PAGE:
None of the disciples refused the cup or the bread. But they could have. “This is my body which is given for you: this do in remembrance of me.” He says, “This is my body which is given for you.” He is interpreting his death. He is saying his death is “for you”; that, in dying, he gives his body “for you.”
He had spoken earlier of his death, and at that time they vehemently rejected the idea. Peter, who voices the thoughts of many, had rebuked Jesus for saying he would be killed. To which Jesus replied: “Get thee behind me, Satan: thou art an offence unto me.”
That was some time in the past; now, they do not object. The bread, which he is saying is his body, he is saying also is for them. Similarly with the wine: it’s his blood, it’s blood shed for them, for the many. Drink it, he says. He tells them that he will eat no more bread and drink no more wine until he comes in his kingdom.
No one objects. No one speaks. Silently, the bread is passed around; silently, the chalice of wine. By not speaking, by partaking, they accept his death and they accept the meaning of his death, even as they themselves take on the promise to “do this” until he comes again.
There is a very important dialogue between the priest and the people at every Eucharist. What happens in this dialogue is that the celebrant asks the congregation for permission to continue with the Eucharist. The first request is for the people to lift up their hearts. The people respond that they are doing so: “We lift them up unto the Lord.” The priest then says “Let us give thanks unto our Lord God.” This is a question to the congregation: Shall we continue? Shall we — today, in this time and in this place — give thanks to God? When the people say, “It is meet and right so to do,” they are giving the priest permission to continue. Yes! It is meet, it is proper, it is fitting, it is right for the Mass to go forward.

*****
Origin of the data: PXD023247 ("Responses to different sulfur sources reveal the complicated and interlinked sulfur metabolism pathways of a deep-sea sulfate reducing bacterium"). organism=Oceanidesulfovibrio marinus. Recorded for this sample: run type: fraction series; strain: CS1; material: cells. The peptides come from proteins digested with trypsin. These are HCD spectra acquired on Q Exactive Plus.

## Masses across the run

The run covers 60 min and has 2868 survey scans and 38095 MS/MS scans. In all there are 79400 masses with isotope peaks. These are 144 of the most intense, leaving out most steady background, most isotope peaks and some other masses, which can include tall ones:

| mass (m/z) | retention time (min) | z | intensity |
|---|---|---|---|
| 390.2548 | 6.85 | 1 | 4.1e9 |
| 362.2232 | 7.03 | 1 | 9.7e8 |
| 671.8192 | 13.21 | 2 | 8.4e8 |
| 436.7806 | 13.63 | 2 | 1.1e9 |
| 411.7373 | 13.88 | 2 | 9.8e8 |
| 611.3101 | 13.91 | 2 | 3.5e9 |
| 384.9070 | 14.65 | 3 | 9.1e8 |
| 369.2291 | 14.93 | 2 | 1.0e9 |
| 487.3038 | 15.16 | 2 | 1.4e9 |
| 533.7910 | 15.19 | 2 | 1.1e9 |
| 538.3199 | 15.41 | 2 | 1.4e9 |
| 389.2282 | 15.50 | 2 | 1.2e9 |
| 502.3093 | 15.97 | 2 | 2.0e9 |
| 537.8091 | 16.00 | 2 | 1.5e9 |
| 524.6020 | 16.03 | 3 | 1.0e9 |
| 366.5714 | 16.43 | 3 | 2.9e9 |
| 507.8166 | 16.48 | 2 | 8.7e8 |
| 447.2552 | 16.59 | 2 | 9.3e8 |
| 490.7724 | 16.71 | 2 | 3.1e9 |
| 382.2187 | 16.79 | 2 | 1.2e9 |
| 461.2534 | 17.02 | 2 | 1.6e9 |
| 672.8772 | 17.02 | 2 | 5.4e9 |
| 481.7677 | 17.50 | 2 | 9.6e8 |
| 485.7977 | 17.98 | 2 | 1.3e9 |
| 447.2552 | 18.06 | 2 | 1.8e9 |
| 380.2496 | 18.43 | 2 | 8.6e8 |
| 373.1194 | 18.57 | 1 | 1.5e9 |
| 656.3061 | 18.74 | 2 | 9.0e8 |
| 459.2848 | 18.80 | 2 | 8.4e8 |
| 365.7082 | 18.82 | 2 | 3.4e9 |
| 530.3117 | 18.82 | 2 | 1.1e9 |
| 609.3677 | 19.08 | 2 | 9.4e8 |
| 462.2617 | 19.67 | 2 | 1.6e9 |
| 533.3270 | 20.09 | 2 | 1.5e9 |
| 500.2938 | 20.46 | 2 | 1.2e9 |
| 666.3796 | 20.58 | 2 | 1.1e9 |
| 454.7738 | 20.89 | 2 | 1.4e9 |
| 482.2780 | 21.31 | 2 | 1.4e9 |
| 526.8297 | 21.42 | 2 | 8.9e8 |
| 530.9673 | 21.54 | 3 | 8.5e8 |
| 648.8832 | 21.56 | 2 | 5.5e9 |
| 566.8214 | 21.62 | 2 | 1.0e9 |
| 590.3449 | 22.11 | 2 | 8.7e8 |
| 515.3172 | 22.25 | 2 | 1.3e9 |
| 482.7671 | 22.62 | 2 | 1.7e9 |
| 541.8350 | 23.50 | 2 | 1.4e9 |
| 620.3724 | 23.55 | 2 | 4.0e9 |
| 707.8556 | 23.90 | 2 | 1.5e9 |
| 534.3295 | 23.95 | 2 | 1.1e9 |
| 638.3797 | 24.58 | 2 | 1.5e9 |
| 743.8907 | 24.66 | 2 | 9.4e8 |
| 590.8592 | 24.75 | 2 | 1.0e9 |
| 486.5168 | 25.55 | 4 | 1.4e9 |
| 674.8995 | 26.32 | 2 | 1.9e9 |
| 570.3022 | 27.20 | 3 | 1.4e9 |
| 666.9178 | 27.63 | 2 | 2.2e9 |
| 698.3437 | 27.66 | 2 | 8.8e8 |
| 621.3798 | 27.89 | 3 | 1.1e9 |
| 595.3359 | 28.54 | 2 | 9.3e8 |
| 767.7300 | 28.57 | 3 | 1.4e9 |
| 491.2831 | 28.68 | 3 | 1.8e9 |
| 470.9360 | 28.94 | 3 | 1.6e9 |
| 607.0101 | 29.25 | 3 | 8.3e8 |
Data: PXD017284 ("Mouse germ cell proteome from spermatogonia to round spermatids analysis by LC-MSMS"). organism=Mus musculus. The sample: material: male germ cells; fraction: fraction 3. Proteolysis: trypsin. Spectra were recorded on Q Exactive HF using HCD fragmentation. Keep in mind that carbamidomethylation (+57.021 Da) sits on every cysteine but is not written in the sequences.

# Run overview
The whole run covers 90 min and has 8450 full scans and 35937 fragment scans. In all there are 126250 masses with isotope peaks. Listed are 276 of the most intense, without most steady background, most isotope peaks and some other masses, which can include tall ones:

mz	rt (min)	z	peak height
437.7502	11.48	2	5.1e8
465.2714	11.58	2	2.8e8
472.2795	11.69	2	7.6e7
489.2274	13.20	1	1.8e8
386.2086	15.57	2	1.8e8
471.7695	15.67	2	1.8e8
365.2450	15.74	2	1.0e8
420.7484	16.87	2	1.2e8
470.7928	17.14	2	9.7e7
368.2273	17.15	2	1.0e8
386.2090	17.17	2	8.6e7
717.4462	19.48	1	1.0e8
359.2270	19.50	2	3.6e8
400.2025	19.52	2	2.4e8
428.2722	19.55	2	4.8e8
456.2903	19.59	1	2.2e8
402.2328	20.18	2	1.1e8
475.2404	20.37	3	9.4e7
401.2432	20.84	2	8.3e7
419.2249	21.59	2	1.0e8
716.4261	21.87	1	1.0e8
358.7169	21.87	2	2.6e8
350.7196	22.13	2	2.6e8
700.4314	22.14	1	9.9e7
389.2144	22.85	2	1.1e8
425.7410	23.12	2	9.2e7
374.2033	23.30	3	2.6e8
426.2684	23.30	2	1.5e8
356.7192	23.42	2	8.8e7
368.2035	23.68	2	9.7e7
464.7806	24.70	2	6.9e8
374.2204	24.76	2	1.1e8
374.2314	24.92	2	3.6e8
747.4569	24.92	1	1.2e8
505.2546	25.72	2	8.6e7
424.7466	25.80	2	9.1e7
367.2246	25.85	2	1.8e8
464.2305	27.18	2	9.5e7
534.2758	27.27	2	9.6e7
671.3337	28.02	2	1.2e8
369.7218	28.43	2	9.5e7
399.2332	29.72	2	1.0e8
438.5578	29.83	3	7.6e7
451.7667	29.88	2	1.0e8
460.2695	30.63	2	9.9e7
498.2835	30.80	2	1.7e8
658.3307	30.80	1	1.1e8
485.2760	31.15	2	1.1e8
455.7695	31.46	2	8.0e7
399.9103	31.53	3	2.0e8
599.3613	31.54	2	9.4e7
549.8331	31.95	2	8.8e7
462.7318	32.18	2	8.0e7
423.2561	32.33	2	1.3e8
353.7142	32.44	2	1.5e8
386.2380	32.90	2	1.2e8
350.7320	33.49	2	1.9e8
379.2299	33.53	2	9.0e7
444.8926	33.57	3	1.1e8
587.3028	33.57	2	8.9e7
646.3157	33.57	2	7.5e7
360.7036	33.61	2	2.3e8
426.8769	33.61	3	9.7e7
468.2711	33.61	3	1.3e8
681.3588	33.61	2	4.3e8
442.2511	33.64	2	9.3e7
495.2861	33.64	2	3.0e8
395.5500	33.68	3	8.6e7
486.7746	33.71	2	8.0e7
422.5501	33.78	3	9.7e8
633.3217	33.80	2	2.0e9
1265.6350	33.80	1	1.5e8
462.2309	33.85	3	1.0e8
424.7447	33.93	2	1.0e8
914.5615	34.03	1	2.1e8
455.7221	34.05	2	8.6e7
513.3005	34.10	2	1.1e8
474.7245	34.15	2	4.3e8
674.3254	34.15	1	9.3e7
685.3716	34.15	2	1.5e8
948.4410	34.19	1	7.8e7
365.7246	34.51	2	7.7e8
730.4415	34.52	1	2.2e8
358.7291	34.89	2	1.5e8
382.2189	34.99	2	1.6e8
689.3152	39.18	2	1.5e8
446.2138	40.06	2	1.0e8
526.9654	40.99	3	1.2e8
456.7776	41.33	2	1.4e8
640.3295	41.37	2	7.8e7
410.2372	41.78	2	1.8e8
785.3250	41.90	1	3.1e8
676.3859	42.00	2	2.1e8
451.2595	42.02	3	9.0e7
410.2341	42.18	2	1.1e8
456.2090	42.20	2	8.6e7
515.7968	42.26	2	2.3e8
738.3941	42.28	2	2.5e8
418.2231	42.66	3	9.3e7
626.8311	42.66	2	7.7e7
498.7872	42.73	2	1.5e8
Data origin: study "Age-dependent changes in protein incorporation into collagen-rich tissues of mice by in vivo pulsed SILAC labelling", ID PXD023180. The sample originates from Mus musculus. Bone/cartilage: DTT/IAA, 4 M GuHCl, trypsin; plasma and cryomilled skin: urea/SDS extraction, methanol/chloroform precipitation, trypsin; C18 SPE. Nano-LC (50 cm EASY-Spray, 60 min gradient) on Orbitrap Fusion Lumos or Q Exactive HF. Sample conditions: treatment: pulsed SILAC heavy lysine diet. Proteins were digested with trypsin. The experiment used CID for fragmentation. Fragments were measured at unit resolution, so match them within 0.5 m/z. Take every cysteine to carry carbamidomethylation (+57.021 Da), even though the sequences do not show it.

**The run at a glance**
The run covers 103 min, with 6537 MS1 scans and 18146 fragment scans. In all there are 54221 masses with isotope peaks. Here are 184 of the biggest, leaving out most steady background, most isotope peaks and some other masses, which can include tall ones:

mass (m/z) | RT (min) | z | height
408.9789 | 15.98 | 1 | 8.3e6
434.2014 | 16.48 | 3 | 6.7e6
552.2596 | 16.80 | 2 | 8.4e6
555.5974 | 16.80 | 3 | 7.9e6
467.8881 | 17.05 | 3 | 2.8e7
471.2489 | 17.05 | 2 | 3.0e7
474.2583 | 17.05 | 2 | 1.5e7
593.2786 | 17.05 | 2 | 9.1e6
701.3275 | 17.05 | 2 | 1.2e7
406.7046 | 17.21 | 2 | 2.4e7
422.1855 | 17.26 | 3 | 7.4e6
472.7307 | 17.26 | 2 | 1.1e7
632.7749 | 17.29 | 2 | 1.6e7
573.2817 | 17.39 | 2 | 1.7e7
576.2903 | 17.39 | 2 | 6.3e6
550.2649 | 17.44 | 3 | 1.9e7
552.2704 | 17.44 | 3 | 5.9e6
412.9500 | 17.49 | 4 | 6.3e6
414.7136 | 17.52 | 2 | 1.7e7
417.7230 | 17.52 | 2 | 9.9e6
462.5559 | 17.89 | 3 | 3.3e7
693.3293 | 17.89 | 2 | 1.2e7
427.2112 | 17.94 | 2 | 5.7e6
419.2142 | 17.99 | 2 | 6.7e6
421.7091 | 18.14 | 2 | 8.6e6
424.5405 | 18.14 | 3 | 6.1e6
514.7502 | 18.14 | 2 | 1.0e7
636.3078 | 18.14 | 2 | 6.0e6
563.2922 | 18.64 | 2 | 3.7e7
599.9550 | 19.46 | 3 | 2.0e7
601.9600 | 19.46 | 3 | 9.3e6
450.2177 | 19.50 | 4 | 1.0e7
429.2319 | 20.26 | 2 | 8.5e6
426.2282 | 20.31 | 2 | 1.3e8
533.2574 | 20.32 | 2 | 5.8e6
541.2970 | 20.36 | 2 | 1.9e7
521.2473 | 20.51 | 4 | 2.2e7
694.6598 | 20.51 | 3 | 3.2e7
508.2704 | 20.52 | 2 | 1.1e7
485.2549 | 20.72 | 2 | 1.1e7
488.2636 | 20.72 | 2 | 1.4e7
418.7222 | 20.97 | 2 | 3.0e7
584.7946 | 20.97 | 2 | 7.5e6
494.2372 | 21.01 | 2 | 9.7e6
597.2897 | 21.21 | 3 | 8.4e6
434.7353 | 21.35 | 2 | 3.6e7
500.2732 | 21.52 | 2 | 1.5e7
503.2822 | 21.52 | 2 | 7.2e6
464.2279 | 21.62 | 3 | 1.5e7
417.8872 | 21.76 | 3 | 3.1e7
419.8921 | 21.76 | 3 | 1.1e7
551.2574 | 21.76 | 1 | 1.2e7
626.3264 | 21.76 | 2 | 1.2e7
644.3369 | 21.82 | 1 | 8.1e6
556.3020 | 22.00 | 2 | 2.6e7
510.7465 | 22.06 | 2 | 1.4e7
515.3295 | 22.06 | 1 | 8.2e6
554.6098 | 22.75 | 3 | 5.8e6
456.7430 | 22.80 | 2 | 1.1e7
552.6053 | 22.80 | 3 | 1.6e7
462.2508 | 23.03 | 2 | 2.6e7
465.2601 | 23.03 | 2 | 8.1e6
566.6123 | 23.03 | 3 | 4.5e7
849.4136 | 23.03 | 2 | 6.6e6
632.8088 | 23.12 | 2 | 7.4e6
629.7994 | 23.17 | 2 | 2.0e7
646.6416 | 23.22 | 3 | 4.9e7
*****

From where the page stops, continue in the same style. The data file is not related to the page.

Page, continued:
The people could say no; they could refuse; and if they did, there would be no Eucharist.
The disciples, the friends of Jesus, had the power to reject the meaning of his death. And that’s why Jesus was offering them gifts while he was still alive. The gifts are interpretations of his death. He is, in effect, asking their permission for his death to be something he does for them — “for you.”
He will die tomorrow. He wants to ask your permission. May he die for you?
Victor Lee Austin is theologian-in-residence for the Episcopal Diocese of Dallas and Church of the Incarnation, Dallas.